Alright, I just got back from the final performance in the Canada Games Plaza, after seventeen days of sports, music, and fireworks. I’m sure in the weeks ahead there will be plenty of discussion of the good, bad, and ugly of the past two-and-a-half weeks but here, in the aftermathy buzz of excitement, are some things that I think went right with the Games and what we, the people of Prince George, should do with that information:
1. Showcase local talent
The Games far exceeded my expectations on this one. I really expected the musical offerings to be lower-level top 40 CanCon. There’s nothing wrong with lower-level top 40 CanCon per se, but having night after night of critically acclaimed Canadian musicians was way better. And the cherry on top was the huge showcase given to local and regional musicians. Bright City Heights of Prince George, Rosewood’s Diary of Vanderhoof, Jerusha White of Fort St James, King Crow and the Ladies from Hell of Terrace, Doug Koyama of Quesnel… all names familiar to people keyed into the local festival circuits but unknowns for the vast majority of people in this city and virtually everyone visiting from out of town.
The Games (in conjunction with the Coldsnap Music Festival) took their massive platform and opened it up to these relative unknowns, exposing them to new audiences and, in turn, audiences to new listening experiences hidden right in their own backyard. It would have been really easy to just get Hedley to play the opening ceremonies, but the Games went with Black Spruce Bog and it made everything that much more special. Future event organizers, take note: you don’t need to import great talent.
2. Put the Lheidi T’enneh front and centre
We’ve already established that when a bunch of kids sang “Oh Canada” in Dakelh I got tears in my eyes. But man, has it been great seeing the Lheidli T’enneh First Nation be such a big part of this. Prior to 1913, the entirety of downtown Prince George was Lheidli reserve land, just before their village was burned and they were moved out to Shelley. For decades afterwards, there was almost no visible reminders of this. But thanks partially to the Games, that’s been changing. The
Civic Canada Games Plaza now has columns welcoming people to Prince George in English, French and Dakelh, along with pictures depicting the four clans of the Lheidli T’enneh. In the centre is a sculpture depicting a traditional Lheidli drum, full of stones to be used in prayer rituals. Every night, entertainment moved over the to the Lheidli T’enneh pavilion. It was more than acknowledging that we are the traditional territory of the Lheidli T’enneh, it was embracing it. Let’s keep that up.
3. Turning the Civic Plaza into an actual civic plaza
Honestly, I was kind of cynical about the Civic Plaza in front of the library being renamed the Canada Games Plaza, but two-and-a-half weeks later I think that name’s been earned. I mean, holy cow. Prior to this, I had never envisioned the plaza as much of civic gathering place largely because it is almost always empty. But the redesign, adding art and history and benches and lighting where there was once just basically empty concrete, coupled with the nightly mainstage shows has completely reimagined what this space can be.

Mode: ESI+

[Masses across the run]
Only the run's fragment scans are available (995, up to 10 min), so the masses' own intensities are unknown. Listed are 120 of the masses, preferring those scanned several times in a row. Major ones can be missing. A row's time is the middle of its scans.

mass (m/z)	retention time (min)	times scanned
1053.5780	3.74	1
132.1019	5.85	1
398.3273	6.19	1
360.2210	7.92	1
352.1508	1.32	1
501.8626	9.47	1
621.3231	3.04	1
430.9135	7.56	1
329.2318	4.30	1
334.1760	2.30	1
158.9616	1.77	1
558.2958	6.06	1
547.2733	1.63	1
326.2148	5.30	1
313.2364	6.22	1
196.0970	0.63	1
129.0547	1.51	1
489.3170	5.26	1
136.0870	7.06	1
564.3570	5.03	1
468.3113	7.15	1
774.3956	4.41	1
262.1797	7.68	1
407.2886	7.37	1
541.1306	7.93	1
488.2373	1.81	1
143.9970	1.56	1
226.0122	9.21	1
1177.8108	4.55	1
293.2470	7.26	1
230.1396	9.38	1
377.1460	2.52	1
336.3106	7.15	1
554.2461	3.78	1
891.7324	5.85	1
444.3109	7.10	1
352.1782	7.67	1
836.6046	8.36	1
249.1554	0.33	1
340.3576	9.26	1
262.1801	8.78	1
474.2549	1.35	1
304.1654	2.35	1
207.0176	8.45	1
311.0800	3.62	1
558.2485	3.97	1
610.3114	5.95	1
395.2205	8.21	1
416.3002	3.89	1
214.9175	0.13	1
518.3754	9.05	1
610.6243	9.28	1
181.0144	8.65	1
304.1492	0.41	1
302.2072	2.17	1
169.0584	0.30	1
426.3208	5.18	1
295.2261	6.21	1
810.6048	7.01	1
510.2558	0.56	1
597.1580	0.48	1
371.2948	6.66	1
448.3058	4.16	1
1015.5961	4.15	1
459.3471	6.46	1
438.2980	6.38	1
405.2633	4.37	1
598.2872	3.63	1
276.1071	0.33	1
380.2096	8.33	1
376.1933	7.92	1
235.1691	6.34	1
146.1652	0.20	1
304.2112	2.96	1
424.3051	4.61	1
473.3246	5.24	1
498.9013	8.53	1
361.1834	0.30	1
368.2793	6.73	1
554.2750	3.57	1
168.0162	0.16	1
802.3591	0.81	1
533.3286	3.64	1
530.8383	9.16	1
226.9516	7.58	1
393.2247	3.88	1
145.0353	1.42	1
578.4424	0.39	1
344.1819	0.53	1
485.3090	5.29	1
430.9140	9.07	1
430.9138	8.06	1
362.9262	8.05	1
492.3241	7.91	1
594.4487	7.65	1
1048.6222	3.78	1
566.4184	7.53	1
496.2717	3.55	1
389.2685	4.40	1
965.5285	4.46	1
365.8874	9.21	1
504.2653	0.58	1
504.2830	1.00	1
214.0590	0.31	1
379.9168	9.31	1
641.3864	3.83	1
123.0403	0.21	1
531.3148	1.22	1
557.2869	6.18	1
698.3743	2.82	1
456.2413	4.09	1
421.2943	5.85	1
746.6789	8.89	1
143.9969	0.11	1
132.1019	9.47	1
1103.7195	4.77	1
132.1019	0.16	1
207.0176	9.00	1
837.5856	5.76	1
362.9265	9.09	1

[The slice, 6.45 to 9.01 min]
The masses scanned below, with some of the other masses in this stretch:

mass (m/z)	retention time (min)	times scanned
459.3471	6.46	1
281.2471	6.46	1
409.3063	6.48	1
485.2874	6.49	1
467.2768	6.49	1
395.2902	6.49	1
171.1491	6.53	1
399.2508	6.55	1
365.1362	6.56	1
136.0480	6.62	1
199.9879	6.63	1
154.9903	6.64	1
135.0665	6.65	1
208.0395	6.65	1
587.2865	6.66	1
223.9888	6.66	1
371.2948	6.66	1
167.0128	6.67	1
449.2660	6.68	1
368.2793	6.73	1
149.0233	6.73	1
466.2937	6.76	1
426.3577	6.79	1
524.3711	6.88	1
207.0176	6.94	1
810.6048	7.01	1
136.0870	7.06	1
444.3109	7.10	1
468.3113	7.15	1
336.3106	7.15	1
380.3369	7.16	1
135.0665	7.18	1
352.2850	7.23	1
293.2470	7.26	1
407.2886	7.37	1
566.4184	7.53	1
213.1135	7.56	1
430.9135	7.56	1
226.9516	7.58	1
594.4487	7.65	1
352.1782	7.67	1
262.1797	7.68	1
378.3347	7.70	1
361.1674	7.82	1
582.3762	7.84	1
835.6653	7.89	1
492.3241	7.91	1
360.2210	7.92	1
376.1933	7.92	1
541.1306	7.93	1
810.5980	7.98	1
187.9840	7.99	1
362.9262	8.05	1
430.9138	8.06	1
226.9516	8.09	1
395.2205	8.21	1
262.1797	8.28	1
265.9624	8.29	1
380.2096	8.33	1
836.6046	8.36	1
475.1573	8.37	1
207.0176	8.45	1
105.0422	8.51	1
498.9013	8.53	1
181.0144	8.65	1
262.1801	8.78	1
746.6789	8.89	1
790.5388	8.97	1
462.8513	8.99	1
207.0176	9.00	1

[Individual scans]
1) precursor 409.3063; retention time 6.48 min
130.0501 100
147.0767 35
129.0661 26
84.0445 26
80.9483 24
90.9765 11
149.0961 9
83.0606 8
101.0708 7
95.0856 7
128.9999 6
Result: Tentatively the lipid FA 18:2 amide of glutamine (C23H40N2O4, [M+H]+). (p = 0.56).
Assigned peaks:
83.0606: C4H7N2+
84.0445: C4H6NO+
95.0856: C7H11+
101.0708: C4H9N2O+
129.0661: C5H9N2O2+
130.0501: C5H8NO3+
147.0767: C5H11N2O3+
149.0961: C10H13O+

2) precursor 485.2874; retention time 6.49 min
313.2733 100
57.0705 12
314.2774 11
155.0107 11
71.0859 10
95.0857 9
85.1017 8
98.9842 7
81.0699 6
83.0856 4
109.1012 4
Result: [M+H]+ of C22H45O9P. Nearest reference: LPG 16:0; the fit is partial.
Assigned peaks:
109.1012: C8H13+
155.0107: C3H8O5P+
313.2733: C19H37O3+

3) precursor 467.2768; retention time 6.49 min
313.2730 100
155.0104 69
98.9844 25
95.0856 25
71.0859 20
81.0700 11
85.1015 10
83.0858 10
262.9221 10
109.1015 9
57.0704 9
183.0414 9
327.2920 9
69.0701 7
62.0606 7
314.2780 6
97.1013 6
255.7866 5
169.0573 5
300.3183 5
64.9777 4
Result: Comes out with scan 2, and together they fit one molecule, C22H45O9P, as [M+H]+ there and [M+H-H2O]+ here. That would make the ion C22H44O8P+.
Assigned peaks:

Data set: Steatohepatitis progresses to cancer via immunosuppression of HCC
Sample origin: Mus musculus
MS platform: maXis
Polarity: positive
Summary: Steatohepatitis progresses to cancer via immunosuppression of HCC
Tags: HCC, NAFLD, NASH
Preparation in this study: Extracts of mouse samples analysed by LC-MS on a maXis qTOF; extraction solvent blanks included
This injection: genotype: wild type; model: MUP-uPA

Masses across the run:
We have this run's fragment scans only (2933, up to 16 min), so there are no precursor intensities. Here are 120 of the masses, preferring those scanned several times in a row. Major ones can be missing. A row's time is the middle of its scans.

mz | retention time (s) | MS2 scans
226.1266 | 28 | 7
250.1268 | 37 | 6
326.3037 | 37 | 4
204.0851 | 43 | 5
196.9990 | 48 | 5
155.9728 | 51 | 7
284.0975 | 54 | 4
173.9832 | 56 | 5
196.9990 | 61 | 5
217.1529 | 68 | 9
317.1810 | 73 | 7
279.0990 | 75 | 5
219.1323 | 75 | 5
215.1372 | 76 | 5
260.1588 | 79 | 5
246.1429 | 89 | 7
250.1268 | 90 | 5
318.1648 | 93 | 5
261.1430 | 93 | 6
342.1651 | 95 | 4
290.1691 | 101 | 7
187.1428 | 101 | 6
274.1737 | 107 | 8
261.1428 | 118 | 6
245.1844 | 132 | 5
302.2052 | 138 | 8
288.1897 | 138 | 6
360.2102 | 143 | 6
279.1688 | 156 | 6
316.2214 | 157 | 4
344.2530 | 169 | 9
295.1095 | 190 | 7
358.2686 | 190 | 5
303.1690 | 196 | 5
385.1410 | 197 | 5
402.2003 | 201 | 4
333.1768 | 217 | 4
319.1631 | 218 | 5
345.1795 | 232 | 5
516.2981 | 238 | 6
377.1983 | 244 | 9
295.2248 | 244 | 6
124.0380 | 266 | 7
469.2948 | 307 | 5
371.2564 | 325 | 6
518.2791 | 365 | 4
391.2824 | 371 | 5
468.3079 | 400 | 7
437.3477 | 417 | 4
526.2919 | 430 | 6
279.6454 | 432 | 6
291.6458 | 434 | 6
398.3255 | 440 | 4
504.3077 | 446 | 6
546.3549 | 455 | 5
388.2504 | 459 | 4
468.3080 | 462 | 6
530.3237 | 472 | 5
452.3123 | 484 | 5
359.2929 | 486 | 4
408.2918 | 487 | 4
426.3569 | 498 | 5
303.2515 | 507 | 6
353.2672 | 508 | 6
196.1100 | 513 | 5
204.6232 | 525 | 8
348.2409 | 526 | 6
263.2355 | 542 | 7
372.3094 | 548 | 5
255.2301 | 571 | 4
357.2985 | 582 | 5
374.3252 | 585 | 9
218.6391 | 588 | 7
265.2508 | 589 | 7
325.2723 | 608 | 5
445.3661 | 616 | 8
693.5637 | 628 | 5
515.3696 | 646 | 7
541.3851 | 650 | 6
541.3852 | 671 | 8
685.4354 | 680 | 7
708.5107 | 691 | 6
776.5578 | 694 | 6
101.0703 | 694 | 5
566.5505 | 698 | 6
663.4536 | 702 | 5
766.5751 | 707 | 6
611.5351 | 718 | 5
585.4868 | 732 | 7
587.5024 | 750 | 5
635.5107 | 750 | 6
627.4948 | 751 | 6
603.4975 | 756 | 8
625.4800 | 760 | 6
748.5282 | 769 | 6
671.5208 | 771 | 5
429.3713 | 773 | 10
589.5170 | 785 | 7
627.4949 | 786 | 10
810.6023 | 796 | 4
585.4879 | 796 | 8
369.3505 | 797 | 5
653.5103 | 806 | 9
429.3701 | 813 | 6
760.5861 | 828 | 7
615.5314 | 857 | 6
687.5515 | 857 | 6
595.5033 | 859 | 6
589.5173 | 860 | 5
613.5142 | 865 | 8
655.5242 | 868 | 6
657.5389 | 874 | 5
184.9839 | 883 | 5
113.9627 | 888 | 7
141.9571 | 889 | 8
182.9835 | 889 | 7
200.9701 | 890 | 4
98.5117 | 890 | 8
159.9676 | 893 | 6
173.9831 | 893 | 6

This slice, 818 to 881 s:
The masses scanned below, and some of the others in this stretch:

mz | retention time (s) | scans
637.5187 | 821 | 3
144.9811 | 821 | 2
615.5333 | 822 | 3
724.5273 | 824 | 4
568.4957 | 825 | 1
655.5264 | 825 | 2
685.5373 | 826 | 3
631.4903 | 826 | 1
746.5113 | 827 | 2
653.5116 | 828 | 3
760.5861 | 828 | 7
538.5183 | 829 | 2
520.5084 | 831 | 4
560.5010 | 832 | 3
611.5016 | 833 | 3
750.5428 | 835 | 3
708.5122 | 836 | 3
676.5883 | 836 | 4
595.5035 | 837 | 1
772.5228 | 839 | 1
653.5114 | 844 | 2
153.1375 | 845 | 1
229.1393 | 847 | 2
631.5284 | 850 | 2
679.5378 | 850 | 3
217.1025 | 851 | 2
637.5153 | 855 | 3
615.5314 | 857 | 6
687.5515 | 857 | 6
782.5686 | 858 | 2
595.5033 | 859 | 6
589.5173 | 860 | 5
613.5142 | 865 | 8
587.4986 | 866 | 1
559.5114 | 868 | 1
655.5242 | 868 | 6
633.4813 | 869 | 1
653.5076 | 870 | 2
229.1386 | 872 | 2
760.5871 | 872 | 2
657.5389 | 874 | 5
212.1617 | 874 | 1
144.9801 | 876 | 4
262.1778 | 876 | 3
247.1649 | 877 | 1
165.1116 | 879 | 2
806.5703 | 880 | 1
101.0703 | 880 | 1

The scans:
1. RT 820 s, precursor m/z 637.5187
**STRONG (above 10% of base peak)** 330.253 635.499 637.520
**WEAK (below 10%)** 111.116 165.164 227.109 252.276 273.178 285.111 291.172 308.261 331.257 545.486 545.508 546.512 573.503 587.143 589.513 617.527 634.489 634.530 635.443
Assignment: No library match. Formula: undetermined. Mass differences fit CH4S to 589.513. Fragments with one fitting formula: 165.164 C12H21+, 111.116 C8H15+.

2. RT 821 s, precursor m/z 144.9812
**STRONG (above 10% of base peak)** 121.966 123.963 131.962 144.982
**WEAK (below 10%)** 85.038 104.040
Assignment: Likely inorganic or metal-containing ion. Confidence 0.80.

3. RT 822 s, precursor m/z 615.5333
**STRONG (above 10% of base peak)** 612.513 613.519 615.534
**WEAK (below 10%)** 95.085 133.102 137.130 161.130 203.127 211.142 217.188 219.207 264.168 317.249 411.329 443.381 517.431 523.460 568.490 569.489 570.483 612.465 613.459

Time and time again I heard people say how great it was having the main gathering place be here, and I completely agree. It makes sense: you have the library, art gallery, civic centre, and swimming pool right there, you’re near city hall, and you’re on the corner of downtown with it’s shops and restaurants. Why shouldn’t it be the gathering place? I mean, obviously that was sort of the plan since it was the “civic plaza” and all, but this seems like the first time the idea actually came to fruition. Let’s figure out how to make sure it isn’t the last.
4. We don’t need the Canada Winter Games to have a great party
This is not a slight on the Games, by any means. But I would like to dispel any ideas you may have that none of this would be possible without the Games. Last night, I was at a show at the ArtSpace. At one point the band asked how many people were athletes. No one cheered. Athlete parents? Silence. From another province? No one. How many from Prince George? Almost everyone clapped.
This was a full house, with a line to get in, and it was almost all locals- there was no need for a big tourist event to make it happen. Oh, and just before that I had been at a packed show at the main stage and again, the loudest yell went out for B.C. and Prince George. Having the people from out of town was nice, but the bulk of people taking in the entertainment were living right here. The audience exists- the Games demonstrated that very clearly, but now they’re done and we shouldn’t think it can’t happen again. Put on something good, and this city will support it.
Let’s do this.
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